Oct 24, 2023 11 min read

Awk Command in Linux with Examples

Use awk command in Linux with our step-by-step tutorial. The awk command processes text with scripting capabilities.

Awk Command in Linux
Table of Contents


Before we discuss Awk Command in Linux with Examples, let's first understand-What is Awk Command ?

awk is a text processing scripting language that can be used for a variety of tasks. It's primarily used for reporting and analysis.

Unlike other procedural programming languages, awk is data-driven, which means you specify a series of actions to be done on the incoming text. It takes the incoming data, alters it, and outputs the result to standard output.

The fundamentals of the awk programming language are covered in this tutorial. Knowing the fundamentals of awk will increase your ability to modify text files on the command line dramatically. We will also address a few FAQs on Awk Command in Linux with Examples.

How awk Works

awk has a number of alternative implementations. We'll use gawk, which is the GNU implementation of awk. The awk interpreter is simply a symlink to gawk on most Linux systems.

Records and Fields

awk can read and write text files and streams. Records and fields are used to organize the input data. awk works on one record at a time until it reaches the end of the input. The record separator is a character that separates records. The newline character is the default record separator, meaning that each line in the text data is a record. The RS variable can be used to create a new record separator.

The field separator separates the fields that make up a record. Fields are separated by whitespace by default, which includes one or more tab, space, and newline characters.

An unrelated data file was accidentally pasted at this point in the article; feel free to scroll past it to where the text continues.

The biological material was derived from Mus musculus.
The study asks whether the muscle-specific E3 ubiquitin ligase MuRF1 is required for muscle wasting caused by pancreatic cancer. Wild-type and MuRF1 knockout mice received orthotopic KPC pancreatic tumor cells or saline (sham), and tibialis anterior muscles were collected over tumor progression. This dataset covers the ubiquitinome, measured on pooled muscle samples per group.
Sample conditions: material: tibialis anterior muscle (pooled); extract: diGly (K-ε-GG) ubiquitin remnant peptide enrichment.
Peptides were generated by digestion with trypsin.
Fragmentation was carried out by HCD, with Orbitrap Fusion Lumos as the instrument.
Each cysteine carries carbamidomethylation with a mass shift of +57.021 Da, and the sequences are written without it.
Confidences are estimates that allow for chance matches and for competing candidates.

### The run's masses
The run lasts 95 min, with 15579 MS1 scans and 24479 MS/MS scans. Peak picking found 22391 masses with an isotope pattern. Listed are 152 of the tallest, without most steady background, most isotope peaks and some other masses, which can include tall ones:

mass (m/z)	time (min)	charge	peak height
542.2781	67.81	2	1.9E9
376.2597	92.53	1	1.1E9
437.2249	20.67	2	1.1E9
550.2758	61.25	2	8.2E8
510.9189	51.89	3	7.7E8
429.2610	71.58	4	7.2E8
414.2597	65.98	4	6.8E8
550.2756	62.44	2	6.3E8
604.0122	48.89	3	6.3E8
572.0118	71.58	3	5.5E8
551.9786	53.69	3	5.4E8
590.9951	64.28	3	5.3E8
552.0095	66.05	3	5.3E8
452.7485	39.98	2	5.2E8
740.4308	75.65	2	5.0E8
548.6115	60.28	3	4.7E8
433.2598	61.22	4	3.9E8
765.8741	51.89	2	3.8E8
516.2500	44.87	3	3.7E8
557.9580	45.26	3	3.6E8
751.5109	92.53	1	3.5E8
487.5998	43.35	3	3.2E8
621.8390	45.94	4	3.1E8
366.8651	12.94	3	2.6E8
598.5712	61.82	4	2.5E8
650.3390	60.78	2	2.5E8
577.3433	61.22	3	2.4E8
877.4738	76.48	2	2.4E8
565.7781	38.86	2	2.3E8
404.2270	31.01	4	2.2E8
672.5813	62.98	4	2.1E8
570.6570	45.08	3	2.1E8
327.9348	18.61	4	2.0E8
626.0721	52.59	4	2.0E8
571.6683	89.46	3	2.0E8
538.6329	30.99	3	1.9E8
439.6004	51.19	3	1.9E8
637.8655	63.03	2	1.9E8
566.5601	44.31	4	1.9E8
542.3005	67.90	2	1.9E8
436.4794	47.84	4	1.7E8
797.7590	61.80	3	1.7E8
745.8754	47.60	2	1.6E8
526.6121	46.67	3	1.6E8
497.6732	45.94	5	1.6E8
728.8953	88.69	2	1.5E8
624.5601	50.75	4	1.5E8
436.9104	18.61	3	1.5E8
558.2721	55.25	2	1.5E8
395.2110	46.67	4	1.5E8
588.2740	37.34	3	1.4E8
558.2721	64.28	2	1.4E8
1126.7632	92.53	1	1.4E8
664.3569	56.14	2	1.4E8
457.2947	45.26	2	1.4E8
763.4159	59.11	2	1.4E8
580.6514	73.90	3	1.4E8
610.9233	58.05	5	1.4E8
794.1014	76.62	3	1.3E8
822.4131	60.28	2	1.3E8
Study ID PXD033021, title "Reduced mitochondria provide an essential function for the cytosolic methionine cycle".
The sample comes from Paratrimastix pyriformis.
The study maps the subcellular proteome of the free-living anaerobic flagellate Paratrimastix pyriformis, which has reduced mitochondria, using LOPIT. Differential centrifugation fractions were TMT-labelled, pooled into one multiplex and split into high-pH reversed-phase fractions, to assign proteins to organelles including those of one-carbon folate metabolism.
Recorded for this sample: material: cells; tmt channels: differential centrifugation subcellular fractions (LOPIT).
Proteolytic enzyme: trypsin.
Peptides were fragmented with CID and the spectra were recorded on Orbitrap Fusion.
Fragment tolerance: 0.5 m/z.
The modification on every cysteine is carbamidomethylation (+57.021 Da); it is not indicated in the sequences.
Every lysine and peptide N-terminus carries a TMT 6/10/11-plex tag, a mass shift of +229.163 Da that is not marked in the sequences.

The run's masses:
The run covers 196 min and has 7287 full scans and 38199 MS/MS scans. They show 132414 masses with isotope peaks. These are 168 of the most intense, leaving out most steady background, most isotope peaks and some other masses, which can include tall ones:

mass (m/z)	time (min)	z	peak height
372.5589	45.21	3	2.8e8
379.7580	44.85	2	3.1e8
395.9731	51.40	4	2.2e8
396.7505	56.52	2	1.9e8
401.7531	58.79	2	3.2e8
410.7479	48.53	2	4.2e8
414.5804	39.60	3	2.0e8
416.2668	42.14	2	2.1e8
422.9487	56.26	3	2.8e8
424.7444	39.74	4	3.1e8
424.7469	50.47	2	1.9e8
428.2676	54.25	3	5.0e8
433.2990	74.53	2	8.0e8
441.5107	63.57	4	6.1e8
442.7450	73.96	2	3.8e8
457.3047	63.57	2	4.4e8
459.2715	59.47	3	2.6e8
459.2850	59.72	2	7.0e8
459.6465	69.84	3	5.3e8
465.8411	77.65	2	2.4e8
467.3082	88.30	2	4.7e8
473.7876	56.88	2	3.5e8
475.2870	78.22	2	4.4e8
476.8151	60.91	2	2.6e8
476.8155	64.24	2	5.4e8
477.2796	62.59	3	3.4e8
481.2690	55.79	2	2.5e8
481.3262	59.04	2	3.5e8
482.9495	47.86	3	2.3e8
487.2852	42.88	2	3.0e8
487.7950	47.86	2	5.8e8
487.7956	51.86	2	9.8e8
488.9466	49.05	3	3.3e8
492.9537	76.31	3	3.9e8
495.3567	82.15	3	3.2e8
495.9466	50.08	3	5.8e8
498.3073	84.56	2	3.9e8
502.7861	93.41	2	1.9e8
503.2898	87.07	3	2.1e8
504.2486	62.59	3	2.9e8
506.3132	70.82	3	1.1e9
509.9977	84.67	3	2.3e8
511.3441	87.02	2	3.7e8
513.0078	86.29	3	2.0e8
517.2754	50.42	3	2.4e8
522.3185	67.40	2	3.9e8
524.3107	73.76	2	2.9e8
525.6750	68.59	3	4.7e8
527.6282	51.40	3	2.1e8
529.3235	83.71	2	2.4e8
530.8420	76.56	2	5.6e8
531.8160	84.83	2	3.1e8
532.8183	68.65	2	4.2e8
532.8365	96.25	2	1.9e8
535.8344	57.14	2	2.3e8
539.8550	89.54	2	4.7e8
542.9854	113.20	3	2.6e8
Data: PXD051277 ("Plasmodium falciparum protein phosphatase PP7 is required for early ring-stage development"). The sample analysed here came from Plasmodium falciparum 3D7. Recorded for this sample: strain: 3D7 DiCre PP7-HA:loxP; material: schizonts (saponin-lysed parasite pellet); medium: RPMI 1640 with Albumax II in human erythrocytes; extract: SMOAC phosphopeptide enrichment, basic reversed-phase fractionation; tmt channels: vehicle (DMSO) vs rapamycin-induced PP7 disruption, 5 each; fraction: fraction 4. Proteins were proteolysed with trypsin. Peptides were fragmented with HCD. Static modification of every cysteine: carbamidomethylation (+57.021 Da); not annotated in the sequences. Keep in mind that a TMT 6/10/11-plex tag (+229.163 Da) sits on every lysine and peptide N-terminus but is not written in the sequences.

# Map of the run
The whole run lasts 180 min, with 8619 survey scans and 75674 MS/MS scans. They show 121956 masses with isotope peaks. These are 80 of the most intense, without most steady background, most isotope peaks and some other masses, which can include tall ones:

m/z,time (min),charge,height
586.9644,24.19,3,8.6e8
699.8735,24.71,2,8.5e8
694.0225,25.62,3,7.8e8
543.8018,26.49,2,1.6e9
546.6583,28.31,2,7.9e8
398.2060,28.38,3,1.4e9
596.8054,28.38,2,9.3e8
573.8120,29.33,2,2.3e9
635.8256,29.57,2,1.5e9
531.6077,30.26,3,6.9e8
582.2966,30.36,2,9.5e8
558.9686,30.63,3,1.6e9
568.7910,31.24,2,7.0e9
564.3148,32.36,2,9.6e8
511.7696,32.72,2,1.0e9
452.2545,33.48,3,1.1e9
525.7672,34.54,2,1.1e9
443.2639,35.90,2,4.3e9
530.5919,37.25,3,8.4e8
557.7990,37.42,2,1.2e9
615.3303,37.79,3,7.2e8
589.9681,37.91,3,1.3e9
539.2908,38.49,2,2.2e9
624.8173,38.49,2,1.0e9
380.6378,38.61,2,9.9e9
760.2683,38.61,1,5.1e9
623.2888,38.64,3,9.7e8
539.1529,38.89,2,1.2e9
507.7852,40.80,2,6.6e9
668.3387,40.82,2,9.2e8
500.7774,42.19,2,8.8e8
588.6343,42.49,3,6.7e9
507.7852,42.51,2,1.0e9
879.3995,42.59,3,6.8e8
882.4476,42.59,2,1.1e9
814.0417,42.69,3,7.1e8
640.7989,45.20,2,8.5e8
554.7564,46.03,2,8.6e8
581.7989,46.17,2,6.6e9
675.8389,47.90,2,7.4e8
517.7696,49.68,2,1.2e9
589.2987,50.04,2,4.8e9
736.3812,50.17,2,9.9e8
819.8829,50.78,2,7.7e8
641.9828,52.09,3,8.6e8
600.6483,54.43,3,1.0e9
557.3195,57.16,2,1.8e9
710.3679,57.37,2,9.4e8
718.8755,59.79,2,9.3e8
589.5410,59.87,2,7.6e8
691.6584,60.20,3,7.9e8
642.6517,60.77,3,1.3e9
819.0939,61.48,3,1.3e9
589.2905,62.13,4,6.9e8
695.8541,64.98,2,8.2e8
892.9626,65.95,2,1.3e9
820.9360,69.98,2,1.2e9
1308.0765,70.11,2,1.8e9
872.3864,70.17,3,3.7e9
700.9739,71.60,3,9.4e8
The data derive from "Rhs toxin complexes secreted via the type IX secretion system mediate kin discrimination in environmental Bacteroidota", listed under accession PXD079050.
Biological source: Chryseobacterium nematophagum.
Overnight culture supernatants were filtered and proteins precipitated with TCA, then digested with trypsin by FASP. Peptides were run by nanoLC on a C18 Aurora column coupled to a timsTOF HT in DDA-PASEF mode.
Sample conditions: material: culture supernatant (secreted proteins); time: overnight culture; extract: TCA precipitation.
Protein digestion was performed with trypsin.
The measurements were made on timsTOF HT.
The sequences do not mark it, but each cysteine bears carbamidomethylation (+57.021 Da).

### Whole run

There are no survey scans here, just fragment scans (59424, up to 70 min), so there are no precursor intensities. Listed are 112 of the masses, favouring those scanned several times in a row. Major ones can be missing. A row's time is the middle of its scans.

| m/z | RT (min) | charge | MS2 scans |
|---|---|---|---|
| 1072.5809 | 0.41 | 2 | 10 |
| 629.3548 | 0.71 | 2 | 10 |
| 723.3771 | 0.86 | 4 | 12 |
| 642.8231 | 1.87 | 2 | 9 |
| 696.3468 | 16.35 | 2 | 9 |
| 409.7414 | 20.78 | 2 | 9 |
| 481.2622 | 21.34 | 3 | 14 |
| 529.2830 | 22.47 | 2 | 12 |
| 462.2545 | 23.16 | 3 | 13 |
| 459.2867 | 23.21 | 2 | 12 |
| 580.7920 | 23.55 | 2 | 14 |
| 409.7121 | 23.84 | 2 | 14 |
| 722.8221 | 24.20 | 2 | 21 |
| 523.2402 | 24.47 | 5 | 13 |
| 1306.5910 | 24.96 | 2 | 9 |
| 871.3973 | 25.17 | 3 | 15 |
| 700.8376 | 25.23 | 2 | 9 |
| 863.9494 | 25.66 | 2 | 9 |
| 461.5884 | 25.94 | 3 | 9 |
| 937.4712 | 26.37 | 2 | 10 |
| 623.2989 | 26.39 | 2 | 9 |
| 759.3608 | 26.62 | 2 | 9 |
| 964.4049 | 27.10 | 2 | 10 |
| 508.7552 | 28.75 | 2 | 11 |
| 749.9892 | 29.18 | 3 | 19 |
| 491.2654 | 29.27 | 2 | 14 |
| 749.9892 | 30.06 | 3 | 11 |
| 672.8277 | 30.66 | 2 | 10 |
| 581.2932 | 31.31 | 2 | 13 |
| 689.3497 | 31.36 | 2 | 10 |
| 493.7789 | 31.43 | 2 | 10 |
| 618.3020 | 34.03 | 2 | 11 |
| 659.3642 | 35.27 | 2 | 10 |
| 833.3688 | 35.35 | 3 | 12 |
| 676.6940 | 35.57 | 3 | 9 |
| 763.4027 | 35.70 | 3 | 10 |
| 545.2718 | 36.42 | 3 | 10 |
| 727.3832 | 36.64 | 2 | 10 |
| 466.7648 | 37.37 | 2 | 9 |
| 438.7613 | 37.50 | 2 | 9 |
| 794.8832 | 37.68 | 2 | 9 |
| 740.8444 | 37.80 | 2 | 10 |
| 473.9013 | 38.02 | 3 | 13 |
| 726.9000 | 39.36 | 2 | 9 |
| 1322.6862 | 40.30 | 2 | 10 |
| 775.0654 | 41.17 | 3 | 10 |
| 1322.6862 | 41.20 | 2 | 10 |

Each record's fields are identified by a dollar symbol ($) followed by a field number, starting with 1. The first field has a value of $1, the second has a value of $2, and so on. The special variable $NF can also be used to refer to the last field. $0 can be used to refer to the entire record.

Here's an example of how to refer to records and fields visually:

tmpfs      788M  1.8M  786M   1% /run/lock 
/dev/sda1  234G  191G   31G  87% /
|-------|  |--|  |--|   |--| |-| |--------| 
   $1       $2    $3     $4   $5  $6 ($NF) --> fields
                    $0                     --> record

Awk Program

To use awk to process a text, you must first write a program that instructs the command on what to do. A set of rules and user-defined functions make up the program. Each rule has one pattern and one action. Newlines or semi-colons are used to separate rules (;). An awk program usually looks like this:

pattern { action }
pattern { action }

If the pattern matches the record, awk takes the specified action on that record while processing data. When there is no pattern in the rule, it matches all records (lines).

The statement of an awk action are contained in braces (). The operation to be done is specified in each statement. Multiple statements can be separated by newlines or semi-colons in an action (;). If the rule has no action, it prints the entire record by default.

awk can handle a variety of statements, such as expressions, conditionals, input, output, and more. The following are the most common awk statements:

  • exit - Stops the entire program from running and exits.